Nfld. & Labrador

Icebergs moving farther east this year, says Ice Patrol commander

The U.S. Coast Guard's International Ice Patrol says 2015 is shaping up to be a year of fewer icebergs in shipping lanes than 2014, even though there've been three recent incidents of ships being towed to avoid sea ice.
The US Coast Guard's International Iceberg Patrol is anticipating fewer icebergs will drift into shipping lanes near Newfoundland this year compared to 2014. (Submitted by Vardy Gidge)

The U.S. Coast Guard's International Ice Patrol says 2015 is shaping up to be a year of fewer icebergs in shipping lanes than 2014, even though there've been three recent incidents of ships being towed to avoid sea ice.

Over the weekend, the GSF Grand Banks rig had to be towed out of the way to avoid an iceberg.

Colleen McConnell, a spokesperson with Husky Energy, said the Grand Banks and SeaRose FPSO are both currently affected by icebergs.

The SeaRose shut down production Monday night as a "precautionary measure," McConnell said, and remains at the White Rose field.

"Sea ice and icebergs are something we see most years on the Grand Banks, so we have detailed ice management plans in place to guide our response activities," McConnell said.

Ocean currents move icebergs

"This year we're seeing icebergs move much further out to the east," Commander Gabrille McGrath told the St. John's Morning Show. "Last year we saw a lot of icebergs to the south of St. John's."

The 10,000-year-old ice mountains, while a major tourist attraction, pose a threat to offshore oil rigs and vessels.

The International Ice Patrol is the group responsible for monitoring iceberg danger in the Atlantic and Arctic. It was established after the Titanic struck an iceberg and sank 103 years ago.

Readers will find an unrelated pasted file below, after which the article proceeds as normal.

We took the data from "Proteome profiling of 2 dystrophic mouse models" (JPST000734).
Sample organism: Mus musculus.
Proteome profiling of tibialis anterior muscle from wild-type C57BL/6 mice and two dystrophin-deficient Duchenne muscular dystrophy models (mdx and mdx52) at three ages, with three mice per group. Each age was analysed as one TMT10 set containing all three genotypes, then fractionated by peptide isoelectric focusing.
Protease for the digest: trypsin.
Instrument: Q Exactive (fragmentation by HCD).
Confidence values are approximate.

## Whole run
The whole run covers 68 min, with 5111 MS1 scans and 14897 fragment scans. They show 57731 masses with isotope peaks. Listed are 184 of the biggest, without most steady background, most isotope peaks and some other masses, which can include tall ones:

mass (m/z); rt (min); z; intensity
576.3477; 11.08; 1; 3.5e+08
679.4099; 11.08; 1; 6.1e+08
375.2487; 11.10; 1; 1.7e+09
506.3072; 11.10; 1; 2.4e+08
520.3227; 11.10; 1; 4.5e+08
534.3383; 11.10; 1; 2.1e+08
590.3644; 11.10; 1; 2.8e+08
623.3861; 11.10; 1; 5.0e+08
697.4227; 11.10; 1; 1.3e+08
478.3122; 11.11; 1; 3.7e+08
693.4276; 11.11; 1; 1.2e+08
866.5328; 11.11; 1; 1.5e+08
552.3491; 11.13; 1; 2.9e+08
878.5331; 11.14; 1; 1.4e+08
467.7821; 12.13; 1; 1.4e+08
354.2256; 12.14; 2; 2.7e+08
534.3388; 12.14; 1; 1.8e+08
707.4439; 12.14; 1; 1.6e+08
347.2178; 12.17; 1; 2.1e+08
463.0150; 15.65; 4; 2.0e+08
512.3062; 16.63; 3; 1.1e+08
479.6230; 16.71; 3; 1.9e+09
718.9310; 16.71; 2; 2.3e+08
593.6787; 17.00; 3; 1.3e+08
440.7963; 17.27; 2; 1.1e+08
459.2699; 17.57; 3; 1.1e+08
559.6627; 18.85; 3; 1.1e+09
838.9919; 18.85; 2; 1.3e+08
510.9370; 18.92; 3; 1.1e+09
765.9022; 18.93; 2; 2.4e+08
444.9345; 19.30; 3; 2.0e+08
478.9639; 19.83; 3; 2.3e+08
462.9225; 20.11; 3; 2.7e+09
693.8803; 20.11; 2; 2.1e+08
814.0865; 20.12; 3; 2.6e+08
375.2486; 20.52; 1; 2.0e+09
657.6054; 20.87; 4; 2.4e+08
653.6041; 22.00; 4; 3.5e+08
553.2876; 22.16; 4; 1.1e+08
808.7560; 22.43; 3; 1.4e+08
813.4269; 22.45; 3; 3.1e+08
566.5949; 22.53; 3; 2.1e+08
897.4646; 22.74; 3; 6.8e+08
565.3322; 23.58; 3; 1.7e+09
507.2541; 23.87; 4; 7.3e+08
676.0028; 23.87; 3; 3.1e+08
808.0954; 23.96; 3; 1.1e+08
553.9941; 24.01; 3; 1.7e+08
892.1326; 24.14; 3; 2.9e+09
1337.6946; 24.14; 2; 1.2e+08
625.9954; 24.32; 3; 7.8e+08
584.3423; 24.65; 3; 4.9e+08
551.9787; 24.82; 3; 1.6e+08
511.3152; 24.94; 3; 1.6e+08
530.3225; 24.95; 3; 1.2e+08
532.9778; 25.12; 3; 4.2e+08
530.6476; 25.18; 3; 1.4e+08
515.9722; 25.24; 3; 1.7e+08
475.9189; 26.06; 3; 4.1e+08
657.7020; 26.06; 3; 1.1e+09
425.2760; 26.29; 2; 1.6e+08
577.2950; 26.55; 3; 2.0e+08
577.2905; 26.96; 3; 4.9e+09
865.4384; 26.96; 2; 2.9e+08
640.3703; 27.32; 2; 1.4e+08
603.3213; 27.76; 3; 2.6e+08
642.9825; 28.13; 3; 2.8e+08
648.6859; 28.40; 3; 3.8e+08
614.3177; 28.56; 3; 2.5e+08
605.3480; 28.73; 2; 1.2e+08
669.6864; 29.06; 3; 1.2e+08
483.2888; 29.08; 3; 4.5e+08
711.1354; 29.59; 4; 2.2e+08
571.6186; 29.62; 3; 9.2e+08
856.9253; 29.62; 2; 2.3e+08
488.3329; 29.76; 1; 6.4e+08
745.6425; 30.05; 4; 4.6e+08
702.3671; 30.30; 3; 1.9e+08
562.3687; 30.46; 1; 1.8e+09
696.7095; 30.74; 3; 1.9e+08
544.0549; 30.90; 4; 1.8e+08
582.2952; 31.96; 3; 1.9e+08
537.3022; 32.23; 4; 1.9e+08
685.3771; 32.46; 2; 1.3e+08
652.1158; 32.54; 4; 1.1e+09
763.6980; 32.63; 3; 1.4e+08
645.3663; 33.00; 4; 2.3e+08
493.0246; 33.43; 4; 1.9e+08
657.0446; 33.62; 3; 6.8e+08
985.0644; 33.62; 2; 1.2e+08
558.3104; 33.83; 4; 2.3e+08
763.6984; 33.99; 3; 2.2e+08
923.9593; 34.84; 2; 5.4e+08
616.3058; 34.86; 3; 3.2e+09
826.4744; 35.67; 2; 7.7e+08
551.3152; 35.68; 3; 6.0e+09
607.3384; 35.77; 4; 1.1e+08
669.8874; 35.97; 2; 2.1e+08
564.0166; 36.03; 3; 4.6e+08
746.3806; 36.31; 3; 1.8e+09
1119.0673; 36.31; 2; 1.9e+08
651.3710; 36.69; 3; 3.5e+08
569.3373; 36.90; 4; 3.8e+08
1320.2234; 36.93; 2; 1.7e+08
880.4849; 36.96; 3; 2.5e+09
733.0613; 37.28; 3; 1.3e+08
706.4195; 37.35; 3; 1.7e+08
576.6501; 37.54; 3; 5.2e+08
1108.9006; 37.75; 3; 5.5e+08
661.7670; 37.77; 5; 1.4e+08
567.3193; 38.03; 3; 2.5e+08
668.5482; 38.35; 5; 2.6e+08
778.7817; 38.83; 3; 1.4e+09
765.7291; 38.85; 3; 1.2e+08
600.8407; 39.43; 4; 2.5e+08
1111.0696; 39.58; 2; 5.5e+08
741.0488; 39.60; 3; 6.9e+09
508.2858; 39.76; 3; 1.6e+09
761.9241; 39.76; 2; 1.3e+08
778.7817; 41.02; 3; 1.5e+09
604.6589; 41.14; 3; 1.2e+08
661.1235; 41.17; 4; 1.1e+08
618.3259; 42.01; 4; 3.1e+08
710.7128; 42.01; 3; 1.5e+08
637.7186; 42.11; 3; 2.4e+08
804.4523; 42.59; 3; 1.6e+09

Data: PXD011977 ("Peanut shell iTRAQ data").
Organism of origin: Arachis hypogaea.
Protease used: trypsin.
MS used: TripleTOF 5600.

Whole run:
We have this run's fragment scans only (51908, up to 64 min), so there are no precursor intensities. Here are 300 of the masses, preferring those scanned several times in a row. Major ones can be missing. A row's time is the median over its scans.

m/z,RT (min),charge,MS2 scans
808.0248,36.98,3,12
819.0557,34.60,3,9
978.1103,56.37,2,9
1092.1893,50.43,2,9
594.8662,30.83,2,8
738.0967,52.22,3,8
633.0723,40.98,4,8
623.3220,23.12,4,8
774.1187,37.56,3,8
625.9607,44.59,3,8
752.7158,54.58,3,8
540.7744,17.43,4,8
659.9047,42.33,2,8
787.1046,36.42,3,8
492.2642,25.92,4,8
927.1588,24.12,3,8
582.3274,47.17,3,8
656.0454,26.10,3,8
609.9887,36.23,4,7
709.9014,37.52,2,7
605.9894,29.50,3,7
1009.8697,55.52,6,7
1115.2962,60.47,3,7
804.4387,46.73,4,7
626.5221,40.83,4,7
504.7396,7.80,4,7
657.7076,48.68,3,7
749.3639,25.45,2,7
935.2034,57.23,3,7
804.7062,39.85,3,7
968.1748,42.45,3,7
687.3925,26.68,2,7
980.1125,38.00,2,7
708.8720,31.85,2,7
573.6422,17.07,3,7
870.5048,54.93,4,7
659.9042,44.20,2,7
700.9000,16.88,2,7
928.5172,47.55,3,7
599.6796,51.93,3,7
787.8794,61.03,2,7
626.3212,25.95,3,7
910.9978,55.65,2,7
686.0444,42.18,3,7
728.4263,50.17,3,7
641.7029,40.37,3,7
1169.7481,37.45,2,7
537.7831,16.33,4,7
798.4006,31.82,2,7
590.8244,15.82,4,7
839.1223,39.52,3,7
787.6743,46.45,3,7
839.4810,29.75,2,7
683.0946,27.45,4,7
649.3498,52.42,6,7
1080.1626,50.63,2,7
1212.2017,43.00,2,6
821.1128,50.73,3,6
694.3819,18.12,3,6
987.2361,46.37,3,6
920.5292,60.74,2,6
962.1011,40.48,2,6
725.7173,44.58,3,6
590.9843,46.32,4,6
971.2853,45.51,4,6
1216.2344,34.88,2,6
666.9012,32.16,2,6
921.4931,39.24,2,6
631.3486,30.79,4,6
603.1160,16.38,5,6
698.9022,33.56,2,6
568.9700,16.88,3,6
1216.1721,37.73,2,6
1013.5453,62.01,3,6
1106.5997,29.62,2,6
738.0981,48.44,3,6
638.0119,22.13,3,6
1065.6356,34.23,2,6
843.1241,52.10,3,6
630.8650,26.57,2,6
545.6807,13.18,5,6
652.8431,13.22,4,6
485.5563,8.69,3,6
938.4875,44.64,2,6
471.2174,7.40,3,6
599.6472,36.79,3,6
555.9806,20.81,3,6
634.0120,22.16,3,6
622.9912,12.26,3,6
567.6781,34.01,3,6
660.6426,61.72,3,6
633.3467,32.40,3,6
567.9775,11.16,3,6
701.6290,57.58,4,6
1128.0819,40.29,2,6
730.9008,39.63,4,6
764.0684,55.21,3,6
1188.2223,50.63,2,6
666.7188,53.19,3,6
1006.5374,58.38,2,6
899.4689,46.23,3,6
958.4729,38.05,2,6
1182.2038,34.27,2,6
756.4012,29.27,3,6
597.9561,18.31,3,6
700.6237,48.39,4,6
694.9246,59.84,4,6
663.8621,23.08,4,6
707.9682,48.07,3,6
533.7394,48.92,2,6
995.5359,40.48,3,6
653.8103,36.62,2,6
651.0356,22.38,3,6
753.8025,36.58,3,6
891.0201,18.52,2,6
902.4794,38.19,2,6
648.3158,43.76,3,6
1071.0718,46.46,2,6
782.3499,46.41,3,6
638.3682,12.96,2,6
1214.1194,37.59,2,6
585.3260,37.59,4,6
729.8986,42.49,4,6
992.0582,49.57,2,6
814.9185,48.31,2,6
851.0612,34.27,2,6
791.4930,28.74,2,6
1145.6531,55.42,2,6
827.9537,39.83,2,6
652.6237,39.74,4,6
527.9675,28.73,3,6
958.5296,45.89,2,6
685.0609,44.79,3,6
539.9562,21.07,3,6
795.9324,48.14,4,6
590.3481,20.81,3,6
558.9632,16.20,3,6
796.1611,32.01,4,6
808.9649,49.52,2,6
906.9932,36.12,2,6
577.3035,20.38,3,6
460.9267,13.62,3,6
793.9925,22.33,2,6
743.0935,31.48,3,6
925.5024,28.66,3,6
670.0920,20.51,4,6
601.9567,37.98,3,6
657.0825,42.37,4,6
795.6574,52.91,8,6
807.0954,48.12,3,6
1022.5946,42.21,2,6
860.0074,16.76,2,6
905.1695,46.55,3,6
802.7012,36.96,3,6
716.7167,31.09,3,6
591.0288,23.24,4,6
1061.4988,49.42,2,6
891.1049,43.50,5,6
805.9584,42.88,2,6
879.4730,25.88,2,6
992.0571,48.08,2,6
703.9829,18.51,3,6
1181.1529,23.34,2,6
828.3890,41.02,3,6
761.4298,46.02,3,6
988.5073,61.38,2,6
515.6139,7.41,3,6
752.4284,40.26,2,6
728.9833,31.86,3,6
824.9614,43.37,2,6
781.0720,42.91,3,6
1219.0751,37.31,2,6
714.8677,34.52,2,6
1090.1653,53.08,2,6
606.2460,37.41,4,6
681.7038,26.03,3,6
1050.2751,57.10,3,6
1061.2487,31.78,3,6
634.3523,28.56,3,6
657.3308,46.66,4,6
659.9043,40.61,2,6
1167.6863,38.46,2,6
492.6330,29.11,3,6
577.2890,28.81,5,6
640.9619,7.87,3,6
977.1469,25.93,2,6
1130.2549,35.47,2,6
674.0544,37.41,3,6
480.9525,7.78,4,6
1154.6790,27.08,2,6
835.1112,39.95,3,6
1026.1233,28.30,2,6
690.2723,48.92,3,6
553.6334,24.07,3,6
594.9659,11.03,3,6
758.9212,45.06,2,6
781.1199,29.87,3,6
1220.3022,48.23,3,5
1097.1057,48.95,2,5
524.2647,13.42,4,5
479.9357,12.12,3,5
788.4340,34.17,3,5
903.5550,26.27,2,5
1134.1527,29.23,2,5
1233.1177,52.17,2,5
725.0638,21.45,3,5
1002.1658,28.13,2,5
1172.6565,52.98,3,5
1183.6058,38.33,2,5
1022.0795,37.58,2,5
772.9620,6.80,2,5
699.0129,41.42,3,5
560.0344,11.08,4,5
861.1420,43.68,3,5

In the case of the Hibernia oil platform, icebergs must be towed out of the way by large ships to avoid a collision. (CBC)

McGrath said there were 1,546 icebergs in transatlantic shipping lanes last year, making it the sixth most severe season since records started in 1900.

So far this year, there have been 269 reported drifting into the lanes. McGrath said the volatility in the direction of the Labrador current has a lot to do with the discrepancies from year to year.

"It has a lot to do with movement in the Labrador current at any one time," she said. 

"There's a lot of variations in how strong it is, and how strongly it's moving in different directions. This year, we're seeing that current flowing out to the east."

The detection of icebergs

While the International Iceberg Patrol isn't responsible for actually moving icebergs, they share their information with St. John's company Provincial Aerospace Limited, which coordinates the actual towing operations.

Provincial Aerospace oversees iceberg towing operations off the coast of Newfoundland. (CBC)

McGrath said Provincial Aerospace plays a crucial role in keeping sea lanes clear of ice during the iceberg season.

"They can move the rigs to avoid the icebergs and they can also move the iceberg out of the way of the rig," she said.

"They also do quite a lot of flights for the industry as they're patrolling that region."

It can take icebergs between one and three years to drift from Greenland to the Grand Banks off the coast of Newfoundland. (Submitted by Amanda Chubbs)

When it comes to how  the large pieces of ice are actually moved, McGrath said the process is actually quite simple.

"They run a line around the outside of the iceberg and then they tow it out of the way with a strong enough vessel," she said.

"Depending on the size of the iceberg that can be challenging."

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